ofo CEO Dai Wei placed on government blacklist for debt default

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Ofo CEO Dai Wei has been put on a government blacklist for not fulfilling his payment obligations, effectively restricting him from the purchase of high-end goods and services, including certain types of railway and airline travel.

In addition to Dai, ofo itself has also been placed on the blacklist.

The ruling came on Dec. 4, but the finding was only picked up by Chinese media Thursday.

The ban, which also extends to the purchase of some forms of real estate, is the latest in a series of blows for the founder and his company. ofo has been on a downward spiral in recent months, and has been forced to heavily curtail its international presence amid a biting cash crunch.

In recent days, ofo users have flooded its offices in Beijing as well as its app, requesting that their deposits be returned.

A statement from Haidian District People’s Court in Beijing gave details of the scope of the ban, noting that Dai would be required to get approval from the court before participating in any of the “excessive spending” activities listed.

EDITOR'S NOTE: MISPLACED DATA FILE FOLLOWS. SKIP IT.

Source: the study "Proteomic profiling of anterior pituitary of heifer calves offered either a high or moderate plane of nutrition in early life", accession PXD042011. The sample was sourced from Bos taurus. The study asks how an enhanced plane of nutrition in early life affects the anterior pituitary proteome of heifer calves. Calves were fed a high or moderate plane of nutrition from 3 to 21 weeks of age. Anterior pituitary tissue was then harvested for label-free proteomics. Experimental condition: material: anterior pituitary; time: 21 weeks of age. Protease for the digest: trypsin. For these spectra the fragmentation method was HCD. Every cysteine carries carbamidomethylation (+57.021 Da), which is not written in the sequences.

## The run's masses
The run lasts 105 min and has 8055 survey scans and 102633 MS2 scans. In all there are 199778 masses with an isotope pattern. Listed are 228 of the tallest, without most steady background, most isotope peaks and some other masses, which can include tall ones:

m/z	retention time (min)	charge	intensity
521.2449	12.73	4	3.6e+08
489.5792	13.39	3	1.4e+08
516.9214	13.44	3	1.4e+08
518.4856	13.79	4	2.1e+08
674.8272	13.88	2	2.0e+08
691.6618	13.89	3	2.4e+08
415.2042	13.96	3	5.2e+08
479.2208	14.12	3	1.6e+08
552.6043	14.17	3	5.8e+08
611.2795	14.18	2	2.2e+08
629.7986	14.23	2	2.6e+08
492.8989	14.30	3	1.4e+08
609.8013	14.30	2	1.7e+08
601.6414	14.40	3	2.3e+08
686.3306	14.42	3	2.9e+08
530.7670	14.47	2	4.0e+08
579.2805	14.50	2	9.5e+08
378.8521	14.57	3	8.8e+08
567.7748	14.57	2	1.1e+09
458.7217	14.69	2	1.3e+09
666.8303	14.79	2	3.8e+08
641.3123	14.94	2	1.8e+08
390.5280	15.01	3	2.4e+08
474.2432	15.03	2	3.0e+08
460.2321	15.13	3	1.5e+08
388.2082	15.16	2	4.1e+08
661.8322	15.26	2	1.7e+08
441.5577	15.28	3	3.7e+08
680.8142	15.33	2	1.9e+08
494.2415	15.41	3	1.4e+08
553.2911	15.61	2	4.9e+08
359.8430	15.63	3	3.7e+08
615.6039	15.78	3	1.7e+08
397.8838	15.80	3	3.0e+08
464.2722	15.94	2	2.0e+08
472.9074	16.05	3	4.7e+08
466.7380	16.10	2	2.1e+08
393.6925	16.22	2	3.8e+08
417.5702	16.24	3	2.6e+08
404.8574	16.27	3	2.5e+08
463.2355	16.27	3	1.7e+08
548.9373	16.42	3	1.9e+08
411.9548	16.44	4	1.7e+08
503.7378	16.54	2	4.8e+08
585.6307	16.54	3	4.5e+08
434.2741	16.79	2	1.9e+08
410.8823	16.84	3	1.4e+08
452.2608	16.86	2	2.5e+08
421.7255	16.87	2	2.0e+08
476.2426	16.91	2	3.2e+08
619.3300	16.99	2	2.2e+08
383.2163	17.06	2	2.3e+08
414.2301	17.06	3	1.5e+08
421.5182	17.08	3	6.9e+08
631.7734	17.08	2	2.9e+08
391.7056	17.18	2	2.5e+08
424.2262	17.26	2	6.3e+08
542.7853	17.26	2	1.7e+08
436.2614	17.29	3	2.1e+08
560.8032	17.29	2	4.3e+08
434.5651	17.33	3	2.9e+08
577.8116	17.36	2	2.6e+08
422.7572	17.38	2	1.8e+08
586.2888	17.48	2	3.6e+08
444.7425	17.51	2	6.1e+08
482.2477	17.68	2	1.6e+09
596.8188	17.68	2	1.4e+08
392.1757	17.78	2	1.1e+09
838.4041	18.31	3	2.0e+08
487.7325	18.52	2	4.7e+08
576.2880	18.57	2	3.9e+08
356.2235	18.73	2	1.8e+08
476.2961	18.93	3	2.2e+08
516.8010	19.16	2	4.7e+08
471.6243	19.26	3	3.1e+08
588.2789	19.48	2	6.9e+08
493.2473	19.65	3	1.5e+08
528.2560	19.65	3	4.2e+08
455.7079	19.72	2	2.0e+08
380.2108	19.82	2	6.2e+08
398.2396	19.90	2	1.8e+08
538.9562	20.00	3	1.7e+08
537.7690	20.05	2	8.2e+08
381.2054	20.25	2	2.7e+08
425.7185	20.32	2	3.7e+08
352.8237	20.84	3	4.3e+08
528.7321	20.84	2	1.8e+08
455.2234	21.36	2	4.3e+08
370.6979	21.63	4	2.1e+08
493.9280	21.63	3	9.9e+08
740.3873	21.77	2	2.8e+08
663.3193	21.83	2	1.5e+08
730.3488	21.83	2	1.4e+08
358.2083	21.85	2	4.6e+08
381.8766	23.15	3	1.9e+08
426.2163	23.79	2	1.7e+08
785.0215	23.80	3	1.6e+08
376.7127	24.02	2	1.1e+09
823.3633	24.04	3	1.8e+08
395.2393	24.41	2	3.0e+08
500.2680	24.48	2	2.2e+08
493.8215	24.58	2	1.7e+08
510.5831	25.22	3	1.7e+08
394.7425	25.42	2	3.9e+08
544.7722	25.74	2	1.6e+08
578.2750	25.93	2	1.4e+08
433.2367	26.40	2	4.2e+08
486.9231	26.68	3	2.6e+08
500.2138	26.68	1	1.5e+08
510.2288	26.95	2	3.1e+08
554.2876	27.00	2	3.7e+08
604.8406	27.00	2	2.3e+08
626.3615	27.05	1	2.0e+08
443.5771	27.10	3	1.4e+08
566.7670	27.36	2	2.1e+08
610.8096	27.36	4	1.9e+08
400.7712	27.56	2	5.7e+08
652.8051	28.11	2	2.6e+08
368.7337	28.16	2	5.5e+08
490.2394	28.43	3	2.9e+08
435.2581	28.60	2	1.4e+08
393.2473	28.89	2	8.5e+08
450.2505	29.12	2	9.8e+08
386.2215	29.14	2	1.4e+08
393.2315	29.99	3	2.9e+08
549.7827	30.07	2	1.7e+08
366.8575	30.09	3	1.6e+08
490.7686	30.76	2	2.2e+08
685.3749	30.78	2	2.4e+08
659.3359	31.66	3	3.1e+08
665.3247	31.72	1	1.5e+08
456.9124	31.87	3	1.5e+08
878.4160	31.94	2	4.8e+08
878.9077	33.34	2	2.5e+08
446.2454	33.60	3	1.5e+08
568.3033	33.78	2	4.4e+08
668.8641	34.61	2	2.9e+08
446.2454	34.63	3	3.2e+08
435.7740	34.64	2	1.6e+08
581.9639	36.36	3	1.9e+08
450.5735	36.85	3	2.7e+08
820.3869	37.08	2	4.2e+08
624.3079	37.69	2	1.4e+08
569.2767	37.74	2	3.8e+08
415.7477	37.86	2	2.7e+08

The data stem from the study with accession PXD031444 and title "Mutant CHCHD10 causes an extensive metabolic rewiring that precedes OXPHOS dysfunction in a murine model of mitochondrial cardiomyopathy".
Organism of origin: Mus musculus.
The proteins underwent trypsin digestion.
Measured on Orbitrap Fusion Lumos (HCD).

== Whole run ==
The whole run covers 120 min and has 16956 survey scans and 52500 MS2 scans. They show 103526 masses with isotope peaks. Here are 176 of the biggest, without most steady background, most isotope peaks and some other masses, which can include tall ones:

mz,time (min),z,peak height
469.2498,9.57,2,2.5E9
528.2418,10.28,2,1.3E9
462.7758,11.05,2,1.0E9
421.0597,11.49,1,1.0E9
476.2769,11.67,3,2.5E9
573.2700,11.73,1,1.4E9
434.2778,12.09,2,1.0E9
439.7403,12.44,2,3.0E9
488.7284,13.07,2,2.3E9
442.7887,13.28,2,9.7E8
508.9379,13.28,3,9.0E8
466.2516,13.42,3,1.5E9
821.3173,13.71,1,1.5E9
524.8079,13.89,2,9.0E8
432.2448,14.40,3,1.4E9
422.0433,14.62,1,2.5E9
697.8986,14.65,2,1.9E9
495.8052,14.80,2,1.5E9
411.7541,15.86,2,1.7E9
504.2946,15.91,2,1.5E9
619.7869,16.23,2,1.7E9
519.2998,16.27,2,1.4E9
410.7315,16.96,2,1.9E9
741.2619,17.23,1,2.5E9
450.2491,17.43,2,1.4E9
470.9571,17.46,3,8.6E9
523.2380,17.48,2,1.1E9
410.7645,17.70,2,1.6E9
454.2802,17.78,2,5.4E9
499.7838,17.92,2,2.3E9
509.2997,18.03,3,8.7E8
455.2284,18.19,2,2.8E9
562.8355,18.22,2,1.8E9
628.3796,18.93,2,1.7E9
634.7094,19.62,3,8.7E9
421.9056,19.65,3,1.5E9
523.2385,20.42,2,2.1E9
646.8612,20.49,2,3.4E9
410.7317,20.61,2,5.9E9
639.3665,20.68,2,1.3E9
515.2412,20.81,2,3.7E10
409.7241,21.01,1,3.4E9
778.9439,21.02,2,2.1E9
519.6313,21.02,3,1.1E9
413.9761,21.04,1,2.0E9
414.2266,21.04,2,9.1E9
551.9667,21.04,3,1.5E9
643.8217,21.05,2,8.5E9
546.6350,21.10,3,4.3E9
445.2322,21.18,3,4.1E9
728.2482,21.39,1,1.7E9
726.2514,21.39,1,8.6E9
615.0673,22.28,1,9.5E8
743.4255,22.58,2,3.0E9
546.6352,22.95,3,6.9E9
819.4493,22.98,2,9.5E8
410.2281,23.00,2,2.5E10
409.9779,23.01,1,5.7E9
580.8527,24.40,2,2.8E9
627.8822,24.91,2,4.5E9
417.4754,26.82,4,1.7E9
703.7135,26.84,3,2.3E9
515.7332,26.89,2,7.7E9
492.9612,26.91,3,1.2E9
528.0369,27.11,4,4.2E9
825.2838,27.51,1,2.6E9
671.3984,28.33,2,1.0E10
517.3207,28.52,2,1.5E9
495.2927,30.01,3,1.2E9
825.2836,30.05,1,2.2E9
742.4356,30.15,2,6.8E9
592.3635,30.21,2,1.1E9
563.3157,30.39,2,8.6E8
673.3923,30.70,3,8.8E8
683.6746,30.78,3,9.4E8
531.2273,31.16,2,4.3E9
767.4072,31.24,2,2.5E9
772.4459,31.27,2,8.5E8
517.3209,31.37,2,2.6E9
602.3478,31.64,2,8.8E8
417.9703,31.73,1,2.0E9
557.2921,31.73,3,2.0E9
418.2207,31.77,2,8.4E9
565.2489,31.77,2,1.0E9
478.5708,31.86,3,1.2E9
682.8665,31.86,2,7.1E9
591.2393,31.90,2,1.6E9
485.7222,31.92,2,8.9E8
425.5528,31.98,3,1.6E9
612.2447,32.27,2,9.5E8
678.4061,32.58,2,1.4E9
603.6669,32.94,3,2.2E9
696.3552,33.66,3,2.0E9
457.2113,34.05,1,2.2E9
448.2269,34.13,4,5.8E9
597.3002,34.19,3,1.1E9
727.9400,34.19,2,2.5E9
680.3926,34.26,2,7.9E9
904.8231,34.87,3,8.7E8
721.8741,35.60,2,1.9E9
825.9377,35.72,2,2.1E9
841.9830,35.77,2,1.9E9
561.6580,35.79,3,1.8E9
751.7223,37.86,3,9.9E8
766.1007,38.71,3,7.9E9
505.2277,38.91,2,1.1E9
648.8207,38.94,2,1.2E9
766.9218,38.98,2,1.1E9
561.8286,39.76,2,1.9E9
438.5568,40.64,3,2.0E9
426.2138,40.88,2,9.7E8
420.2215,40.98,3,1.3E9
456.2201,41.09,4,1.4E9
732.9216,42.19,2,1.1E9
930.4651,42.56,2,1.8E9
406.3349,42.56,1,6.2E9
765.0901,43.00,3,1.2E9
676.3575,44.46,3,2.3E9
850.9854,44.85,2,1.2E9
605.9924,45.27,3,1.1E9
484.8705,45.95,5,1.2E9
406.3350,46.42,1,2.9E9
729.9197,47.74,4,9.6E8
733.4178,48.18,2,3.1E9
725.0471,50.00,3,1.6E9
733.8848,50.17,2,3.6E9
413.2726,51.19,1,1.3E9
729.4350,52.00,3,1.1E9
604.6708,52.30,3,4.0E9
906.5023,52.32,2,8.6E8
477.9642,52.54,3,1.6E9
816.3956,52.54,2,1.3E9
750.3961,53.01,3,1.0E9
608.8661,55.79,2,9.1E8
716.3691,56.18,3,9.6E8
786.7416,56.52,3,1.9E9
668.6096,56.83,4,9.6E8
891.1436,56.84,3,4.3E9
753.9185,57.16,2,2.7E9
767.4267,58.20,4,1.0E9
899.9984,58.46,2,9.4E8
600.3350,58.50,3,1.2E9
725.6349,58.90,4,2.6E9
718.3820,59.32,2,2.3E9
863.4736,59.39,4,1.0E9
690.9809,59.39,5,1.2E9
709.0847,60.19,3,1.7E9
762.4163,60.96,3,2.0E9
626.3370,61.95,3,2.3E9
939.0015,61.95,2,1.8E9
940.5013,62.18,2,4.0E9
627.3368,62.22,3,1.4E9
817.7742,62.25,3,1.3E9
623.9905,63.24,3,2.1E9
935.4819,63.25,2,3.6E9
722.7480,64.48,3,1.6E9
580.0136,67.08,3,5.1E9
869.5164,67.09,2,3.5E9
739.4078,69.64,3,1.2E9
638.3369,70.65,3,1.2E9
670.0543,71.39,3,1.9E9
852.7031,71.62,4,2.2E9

These included: sending his children to private schools, purchasing certain types of insurance or wealth management products, and buying cars.

Dai is also not allowed to travel or go on vacation, travel in business class by air or rail, purchase property or undertake expensive renovations to existing properties.

In response to the news, some Chinese media outlets were quick to point out that the blacklist doesn’t prohibit Dai from traveling abroad, implying that he could still find ways to flee the country, should he so decide.

Dai must also refrain from renting out apartments or high-end office space, and not spend excessively on hotels, clubs or golf courses, the court statement said.

ofo had received in excess of 11 million deposit refund requests as of yesterday afternoon.

“News like this suggests we may not have a chance to bring our money back,” user @FrankyZhai posting on microblogging platform Weibo.

ofo partners with nine online lenders amid cash strain

Dai isn’t the first high-profile CEO to be put on such a blacklist. In December 2017, Jia Yueting, former head of Le.com and co-founder of electric vehicle firm Faraday Future (FF), was added to the debt defaulters blacklist.

Six months later, he was banned from buying “luxury” goods and travel for a year, including air and high-speed rail tickets. Jia failed to abide by a court order holding him responsible for Le.com’s debts. He fled to the US in late 2017.

With contributions from Christopher Udemans and Jill Shen.